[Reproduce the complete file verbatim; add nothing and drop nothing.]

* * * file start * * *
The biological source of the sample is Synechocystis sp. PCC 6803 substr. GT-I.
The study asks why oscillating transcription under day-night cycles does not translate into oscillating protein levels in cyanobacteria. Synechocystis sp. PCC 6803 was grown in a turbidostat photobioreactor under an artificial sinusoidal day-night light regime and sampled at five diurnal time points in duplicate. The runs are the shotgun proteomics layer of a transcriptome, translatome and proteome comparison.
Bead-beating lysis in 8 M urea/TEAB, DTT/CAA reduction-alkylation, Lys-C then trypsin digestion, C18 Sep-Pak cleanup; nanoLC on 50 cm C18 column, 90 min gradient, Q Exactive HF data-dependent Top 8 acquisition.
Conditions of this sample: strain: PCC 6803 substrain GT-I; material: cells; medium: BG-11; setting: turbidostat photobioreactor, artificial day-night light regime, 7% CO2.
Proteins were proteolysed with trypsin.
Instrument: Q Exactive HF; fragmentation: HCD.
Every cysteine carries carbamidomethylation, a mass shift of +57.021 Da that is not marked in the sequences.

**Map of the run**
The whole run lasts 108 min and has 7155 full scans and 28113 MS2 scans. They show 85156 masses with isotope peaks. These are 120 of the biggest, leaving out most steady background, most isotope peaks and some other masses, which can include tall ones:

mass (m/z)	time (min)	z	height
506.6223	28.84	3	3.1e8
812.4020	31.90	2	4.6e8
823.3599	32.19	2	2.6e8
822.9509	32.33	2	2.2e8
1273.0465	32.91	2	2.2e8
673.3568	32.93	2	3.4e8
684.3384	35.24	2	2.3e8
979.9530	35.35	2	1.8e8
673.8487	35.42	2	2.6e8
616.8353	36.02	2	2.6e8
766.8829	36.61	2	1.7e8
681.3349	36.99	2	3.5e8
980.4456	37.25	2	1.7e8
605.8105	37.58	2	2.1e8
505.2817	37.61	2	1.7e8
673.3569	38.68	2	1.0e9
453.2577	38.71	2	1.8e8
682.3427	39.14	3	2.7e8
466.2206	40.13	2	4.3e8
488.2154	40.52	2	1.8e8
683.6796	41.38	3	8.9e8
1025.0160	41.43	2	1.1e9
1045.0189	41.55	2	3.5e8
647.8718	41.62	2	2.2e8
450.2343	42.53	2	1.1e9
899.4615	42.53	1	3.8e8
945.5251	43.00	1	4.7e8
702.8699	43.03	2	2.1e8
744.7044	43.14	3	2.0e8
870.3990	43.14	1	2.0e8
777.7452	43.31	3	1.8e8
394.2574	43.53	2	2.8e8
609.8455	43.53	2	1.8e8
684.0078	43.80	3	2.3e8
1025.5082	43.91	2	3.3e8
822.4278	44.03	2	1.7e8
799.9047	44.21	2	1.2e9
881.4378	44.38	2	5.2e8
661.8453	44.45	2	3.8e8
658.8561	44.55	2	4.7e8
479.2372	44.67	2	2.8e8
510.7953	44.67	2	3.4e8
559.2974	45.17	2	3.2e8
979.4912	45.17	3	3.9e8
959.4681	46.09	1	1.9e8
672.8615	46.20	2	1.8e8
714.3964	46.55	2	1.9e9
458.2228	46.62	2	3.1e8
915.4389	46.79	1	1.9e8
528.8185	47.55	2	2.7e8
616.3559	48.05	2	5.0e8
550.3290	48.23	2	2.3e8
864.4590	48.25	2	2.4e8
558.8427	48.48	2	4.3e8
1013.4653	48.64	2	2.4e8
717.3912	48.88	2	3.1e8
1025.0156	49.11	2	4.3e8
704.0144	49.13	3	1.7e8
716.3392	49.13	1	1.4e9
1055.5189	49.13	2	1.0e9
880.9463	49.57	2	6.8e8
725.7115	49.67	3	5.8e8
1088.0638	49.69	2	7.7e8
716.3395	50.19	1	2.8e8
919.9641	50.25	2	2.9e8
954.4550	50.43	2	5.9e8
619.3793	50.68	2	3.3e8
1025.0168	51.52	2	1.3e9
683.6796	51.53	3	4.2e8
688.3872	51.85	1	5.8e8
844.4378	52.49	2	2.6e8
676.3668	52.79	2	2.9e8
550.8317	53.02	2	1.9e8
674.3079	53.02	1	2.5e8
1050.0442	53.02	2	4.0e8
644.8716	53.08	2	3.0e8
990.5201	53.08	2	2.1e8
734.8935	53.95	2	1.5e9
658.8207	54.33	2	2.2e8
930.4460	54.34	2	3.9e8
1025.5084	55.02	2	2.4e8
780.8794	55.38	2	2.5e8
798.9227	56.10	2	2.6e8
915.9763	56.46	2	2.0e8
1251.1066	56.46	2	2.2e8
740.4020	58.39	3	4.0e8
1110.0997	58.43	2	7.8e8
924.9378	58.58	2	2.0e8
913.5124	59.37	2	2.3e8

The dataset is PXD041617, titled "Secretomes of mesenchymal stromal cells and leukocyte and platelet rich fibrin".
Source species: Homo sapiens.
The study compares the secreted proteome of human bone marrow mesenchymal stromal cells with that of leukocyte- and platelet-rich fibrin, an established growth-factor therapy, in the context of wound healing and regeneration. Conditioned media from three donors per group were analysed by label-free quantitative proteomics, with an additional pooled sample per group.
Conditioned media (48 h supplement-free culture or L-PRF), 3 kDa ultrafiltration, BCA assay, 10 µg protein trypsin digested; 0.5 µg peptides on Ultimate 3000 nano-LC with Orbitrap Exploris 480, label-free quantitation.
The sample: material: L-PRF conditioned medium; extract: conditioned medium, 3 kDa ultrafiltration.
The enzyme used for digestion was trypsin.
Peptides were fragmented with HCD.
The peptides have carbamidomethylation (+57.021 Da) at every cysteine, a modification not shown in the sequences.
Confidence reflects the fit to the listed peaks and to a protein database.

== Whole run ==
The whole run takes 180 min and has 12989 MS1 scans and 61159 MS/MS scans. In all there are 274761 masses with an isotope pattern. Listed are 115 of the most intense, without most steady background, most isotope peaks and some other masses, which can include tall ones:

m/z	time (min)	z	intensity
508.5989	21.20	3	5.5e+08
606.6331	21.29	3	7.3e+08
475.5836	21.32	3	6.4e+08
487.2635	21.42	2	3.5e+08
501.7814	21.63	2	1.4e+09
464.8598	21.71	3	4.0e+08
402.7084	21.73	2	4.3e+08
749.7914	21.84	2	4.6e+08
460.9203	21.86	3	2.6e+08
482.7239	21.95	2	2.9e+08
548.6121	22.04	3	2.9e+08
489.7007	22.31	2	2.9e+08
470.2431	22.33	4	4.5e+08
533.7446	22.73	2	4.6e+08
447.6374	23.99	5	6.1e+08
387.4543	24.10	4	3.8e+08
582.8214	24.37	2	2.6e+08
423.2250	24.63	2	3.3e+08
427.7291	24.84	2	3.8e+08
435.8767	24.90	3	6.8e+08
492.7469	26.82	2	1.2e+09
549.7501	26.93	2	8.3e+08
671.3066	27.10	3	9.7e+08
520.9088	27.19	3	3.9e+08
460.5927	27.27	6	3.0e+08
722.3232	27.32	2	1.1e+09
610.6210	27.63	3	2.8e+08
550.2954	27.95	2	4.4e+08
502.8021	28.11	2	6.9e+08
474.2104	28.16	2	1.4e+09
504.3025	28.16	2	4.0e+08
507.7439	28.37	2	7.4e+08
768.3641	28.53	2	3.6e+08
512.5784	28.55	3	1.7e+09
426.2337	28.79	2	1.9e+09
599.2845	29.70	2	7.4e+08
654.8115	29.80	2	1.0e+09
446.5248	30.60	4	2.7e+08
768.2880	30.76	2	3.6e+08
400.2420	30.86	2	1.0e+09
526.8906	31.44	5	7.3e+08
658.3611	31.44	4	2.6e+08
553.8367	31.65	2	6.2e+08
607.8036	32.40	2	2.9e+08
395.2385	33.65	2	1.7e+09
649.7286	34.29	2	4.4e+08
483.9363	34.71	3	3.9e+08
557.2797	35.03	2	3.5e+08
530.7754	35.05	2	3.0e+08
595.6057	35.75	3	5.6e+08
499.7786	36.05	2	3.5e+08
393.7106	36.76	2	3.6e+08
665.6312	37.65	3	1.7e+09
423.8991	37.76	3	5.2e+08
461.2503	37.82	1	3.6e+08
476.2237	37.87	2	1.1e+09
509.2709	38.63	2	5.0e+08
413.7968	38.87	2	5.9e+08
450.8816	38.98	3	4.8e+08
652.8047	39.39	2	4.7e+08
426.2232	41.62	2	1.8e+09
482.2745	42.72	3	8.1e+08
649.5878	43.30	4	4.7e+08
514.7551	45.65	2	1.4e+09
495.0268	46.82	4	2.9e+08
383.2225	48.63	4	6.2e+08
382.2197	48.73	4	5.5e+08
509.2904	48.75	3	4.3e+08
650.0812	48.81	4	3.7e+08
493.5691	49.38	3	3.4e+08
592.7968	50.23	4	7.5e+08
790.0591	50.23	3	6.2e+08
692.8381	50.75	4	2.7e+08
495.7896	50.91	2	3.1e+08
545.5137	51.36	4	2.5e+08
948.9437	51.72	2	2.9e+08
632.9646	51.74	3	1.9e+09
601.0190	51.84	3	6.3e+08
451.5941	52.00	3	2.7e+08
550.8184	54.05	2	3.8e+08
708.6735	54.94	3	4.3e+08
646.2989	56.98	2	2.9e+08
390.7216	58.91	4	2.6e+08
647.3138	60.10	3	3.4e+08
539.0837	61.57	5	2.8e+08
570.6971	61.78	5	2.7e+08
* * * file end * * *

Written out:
The biological source of the sample is Synechocystis sp. PCC 6803 substr. GT-I.
The study asks why oscillating transcription under day-night cycles does not translate into oscillating protein levels in cyanobacteria. Synechocystis sp. PCC 6803 was grown in a turbidostat photobioreactor under an artificial sinusoidal day-night light regime and sampled at five diurnal time points in duplicate. The runs are the shotgun proteomics layer of a transcriptome, translatome and proteome comparison.
Bead-beating lysis in 8 M urea/TEAB, DTT/CAA reduction-alkylation, Lys-C then trypsin digestion, C18 Sep-Pak cleanup; nanoLC on 50 cm C18 column, 90 min gradient, Q Exactive HF data-dependent Top 8 acquisition.
Conditions of this sample: strain: PCC 6803 substrain GT-I; material: cells; medium: BG-11; setting: turbidostat photobioreactor, artificial day-night light regime, 7% CO2.
Proteins were proteolysed with trypsin.
Instrument: Q Exactive HF; fragmentation: HCD.
Every cysteine carries carbamidomethylation, a mass shift of +57.021 Da that is not marked in the sequences.

**Map of the run**
The whole run lasts 108 min and has 7155 full scans and 28113 MS2 scans. They show 85156 masses with isotope peaks. These are 120 of the biggest, leaving out most steady background, most isotope peaks and some other masses, which can include tall ones:

mass (m/z)	time (min)	z	height
506.6223	28.84	3	3.1e8
812.4020	31.90	2	4.6e8
823.3599	32.19	2	2.6e8
822.9509	32.33	2	2.2e8
1273.0465	32.91	2	2.2e8
673.3568	32.93	2	3.4e8
684.3384	35.24	2	2.3e8
979.9530	35.35	2	1.8e8
673.8487	35.42	2	2.6e8
616.8353	36.02	2	2.6e8
766.8829	36.61	2	1.7e8
681.3349	36.99	2	3.5e8
980.4456	37.25	2	1.7e8
605.8105	37.58	2	2.1e8
505.2817	37.61	2	1.7e8
673.3569	38.68	2	1.0e9
453.2577	38.71	2	1.8e8
682.3427	39.14	3	2.7e8
466.2206	40.13	2	4.3e8
488.2154	40.52	2	1.8e8
683.6796	41.38	3	8.9e8
1025.0160	41.43	2	1.1e9
1045.0189	41.55	2	3.5e8
647.8718	41.62	2	2.2e8
450.2343	42.53	2	1.1e9
899.4615	42.53	1	3.8e8
945.5251	43.00	1	4.7e8
702.8699	43.03	2	2.1e8
744.7044	43.14	3	2.0e8
870.3990	43.14	1	2.0e8
777.7452	43.31	3	1.8e8
394.2574	43.53	2	2.8e8
609.8455	43.53	2	1.8e8
684.0078	43.80	3	2.3e8
1025.5082	43.91	2	3.3e8
822.4278	44.03	2	1.7e8
799.9047	44.21	2	1.2e9
881.4378	44.38	2	5.2e8
661.8453	44.45	2	3.8e8
658.8561	44.55	2	4.7e8
479.2372	44.67	2	2.8e8
510.7953	44.67	2	3.4e8
559.2974	45.17	2	3.2e8
979.4912	45.17	3	3.9e8
959.4681	46.09	1	1.9e8
672.8615	46.20	2	1.8e8
714.3964	46.55	2	1.9e9
458.2228	46.62	2	3.1e8
915.4389	46.79	1	1.9e8
528.8185	47.55	2	2.7e8
616.3559	48.05	2	5.0e8
550.3290	48.23	2	2.3e8
864.4590	48.25	2	2.4e8
558.8427	48.48	2	4.3e8
1013.4653	48.64	2	2.4e8
717.3912	48.88	2	3.1e8
1025.0156	49.11	2	4.3e8
704.0144	49.13	3	1.7e8
716.3392	49.13	1	1.4e9
1055.5189	49.13	2	1.0e9
880.9463	49.57	2	6.8e8
725.7115	49.67	3	5.8e8
1088.0638	49.69	2	7.7e8
716.3395	50.19	1	2.8e8
919.9641	50.25	2	2.9e8
954.4550	50.43	2	5.9e8
619.3793	50.68	2	3.3e8
1025.0168	51.52	2	1.3e9
683.6796	51.53	3	4.2e8
688.3872	51.85	1	5.8e8
844.4378	52.49	2	2.6e8
676.3668	52.79	2	2.9e8
550.8317	53.02	2	1.9e8
674.3079	53.02	1	2.5e8
1050.0442	53.02	2	4.0e8
644.8716	53.08	2	3.0e8
990.5201	53.08	2	2.1e8
734.8935	53.95	2	1.5e9
658.8207	54.33	2	2.2e8
930.4460	54.34	2	3.9e8
1025.5084	55.02	2	2.4e8
780.8794	55.38	2	2.5e8
798.9227	56.10	2	2.6e8
915.9763	56.46	2	2.0e8
1251.1066	56.46	2	2.2e8
740.4020	58.39	3	4.0e8
1110.0997	58.43	2	7.8e8
924.9378	58.58	2	2.0e8
913.5124	59.37	2	2.3e8

The dataset is PXD041617, titled "Secretomes of mesenchymal stromal cells and leukocyte and platelet rich fibrin".
Source species: Homo sapiens.
The study compares the secreted proteome of human bone marrow mesenchymal stromal cells with that of leukocyte- and platelet-rich fibrin, an established growth-factor therapy, in the context of wound healing and regeneration. Conditioned media from three donors per group were analysed by label-free quantitative proteomics, with an additional pooled sample per group.
Conditioned media (48 h supplement-free culture or L-PRF), 3 kDa ultrafiltration, BCA assay, 10 µg protein trypsin digested; 0.5 µg peptides on Ultimate 3000 nano-LC with Orbitrap Exploris 480, label-free quantitation.
The sample: material: L-PRF conditioned medium; extract: conditioned medium, 3 kDa ultrafiltration.
The enzyme used for digestion was trypsin.
Peptides were fragmented with HCD.
The peptides have carbamidomethylation (+57.021 Da) at every cysteine, a modification not shown in the sequences.
Confidence reflects the fit to the listed peaks and to a protein database.

== Whole run ==
The whole run takes 180 min and has 12989 MS1 scans and 61159 MS/MS scans. In all there are 274761 masses with an isotope pattern. Listed are 115 of the most intense, without most steady background, most isotope peaks and some other masses, which can include tall ones:

m/z	time (min)	z	intensity
508.5989	21.20	3	5.5e+08
606.6331	21.29	3	7.3e+08
475.5836	21.32	3	6.4e+08
487.2635	21.42	2	3.5e+08
501.7814	21.63	2	1.4e+09
464.8598	21.71	3	4.0e+08
402.7084	21.73	2	4.3e+08
749.7914	21.84	2	4.6e+08
460.9203	21.86	3	2.6e+08
482.7239	21.95	2	2.9e+08
548.6121	22.04	3	2.9e+08
489.7007	22.31	2	2.9e+08
470.2431	22.33	4	4.5e+08
533.7446	22.73	2	4.6e+08
447.6374	23.99	5	6.1e+08
387.4543	24.10	4	3.8e+08
582.8214	24.37	2	2.6e+08
423.2250	24.63	2	3.3e+08
427.7291	24.84	2	3.8e+08
435.8767	24.90	3	6.8e+08
492.7469	26.82	2	1.2e+09
549.7501	26.93	2	8.3e+08
671.3066	27.10	3	9.7e+08
520.9088	27.19	3	3.9e+08
460.5927	27.27	6	3.0e+08
722.3232	27.32	2	1.1e+09
610.6210	27.63	3	2.8e+08
550.2954	27.95	2	4.4e+08
502.8021	28.11	2	6.9e+08
474.2104	28.16	2	1.4e+09
504.3025	28.16	2	4.0e+08
507.7439	28.37	2	7.4e+08
768.3641	28.53	2	3.6e+08
512.5784	28.55	3	1.7e+09
426.2337	28.79	2	1.9e+09
599.2845	29.70	2	7.4e+08
654.8115	29.80	2	1.0e+09
446.5248	30.60	4	2.7e+08
768.2880	30.76	2	3.6e+08
400.2420	30.86	2	1.0e+09
526.8906	31.44	5	7.3e+08
658.3611	31.44	4	2.6e+08
553.8367	31.65	2	6.2e+08
607.8036	32.40	2	2.9e+08
395.2385	33.65	2	1.7e+09
649.7286	34.29	2	4.4e+08
483.9363	34.71	3	3.9e+08
557.2797	35.03	2	3.5e+08
530.7754	35.05	2	3.0e+08
595.6057	35.75	3	5.6e+08
499.7786	36.05	2	3.5e+08
393.7106	36.76	2	3.6e+08
665.6312	37.65	3	1.7e+09
423.8991	37.76	3	5.2e+08
461.2503	37.82	1	3.6e+08
476.2237	37.87	2	1.1e+09
509.2709	38.63	2	5.0e+08
413.7968	38.87	2	5.9e+08
450.8816	38.98	3	4.8e+08
652.8047	39.39	2	4.7e+08
426.2232	41.62	2	1.8e+09
482.2745	42.72	3	8.1e+08
649.5878	43.30	4	4.7e+08
514.7551	45.65	2	1.4e+09
495.0268	46.82	4	2.9e+08
383.2225	48.63	4	6.2e+08
382.2197	48.73	4	5.5e+08
509.2904	48.75	3	4.3e+08
650.0812	48.81	4	3.7e+08
493.5691	49.38	3	3.4e+08
592.7968	50.23	4	7.5e+08
790.0591	50.23	3	6.2e+08
692.8381	50.75	4	2.7e+08
495.7896	50.91	2	3.1e+08
545.5137	51.36	4	2.5e+08
948.9437	51.72	2	2.9e+08
632.9646	51.74	3	1.9e+09
601.0190	51.84	3	6.3e+08
451.5941	52.00	3	2.7e+08
550.8184	54.05	2	3.8e+08
708.6735	54.94	3	4.3e+08
646.2989	56.98	2	2.9e+08
390.7216	58.91	4	2.6e+08
647.3138	60.10	3	3.4e+08
539.0837	61.57	5	2.8e+08
570.6971	61.78	5	2.7e+08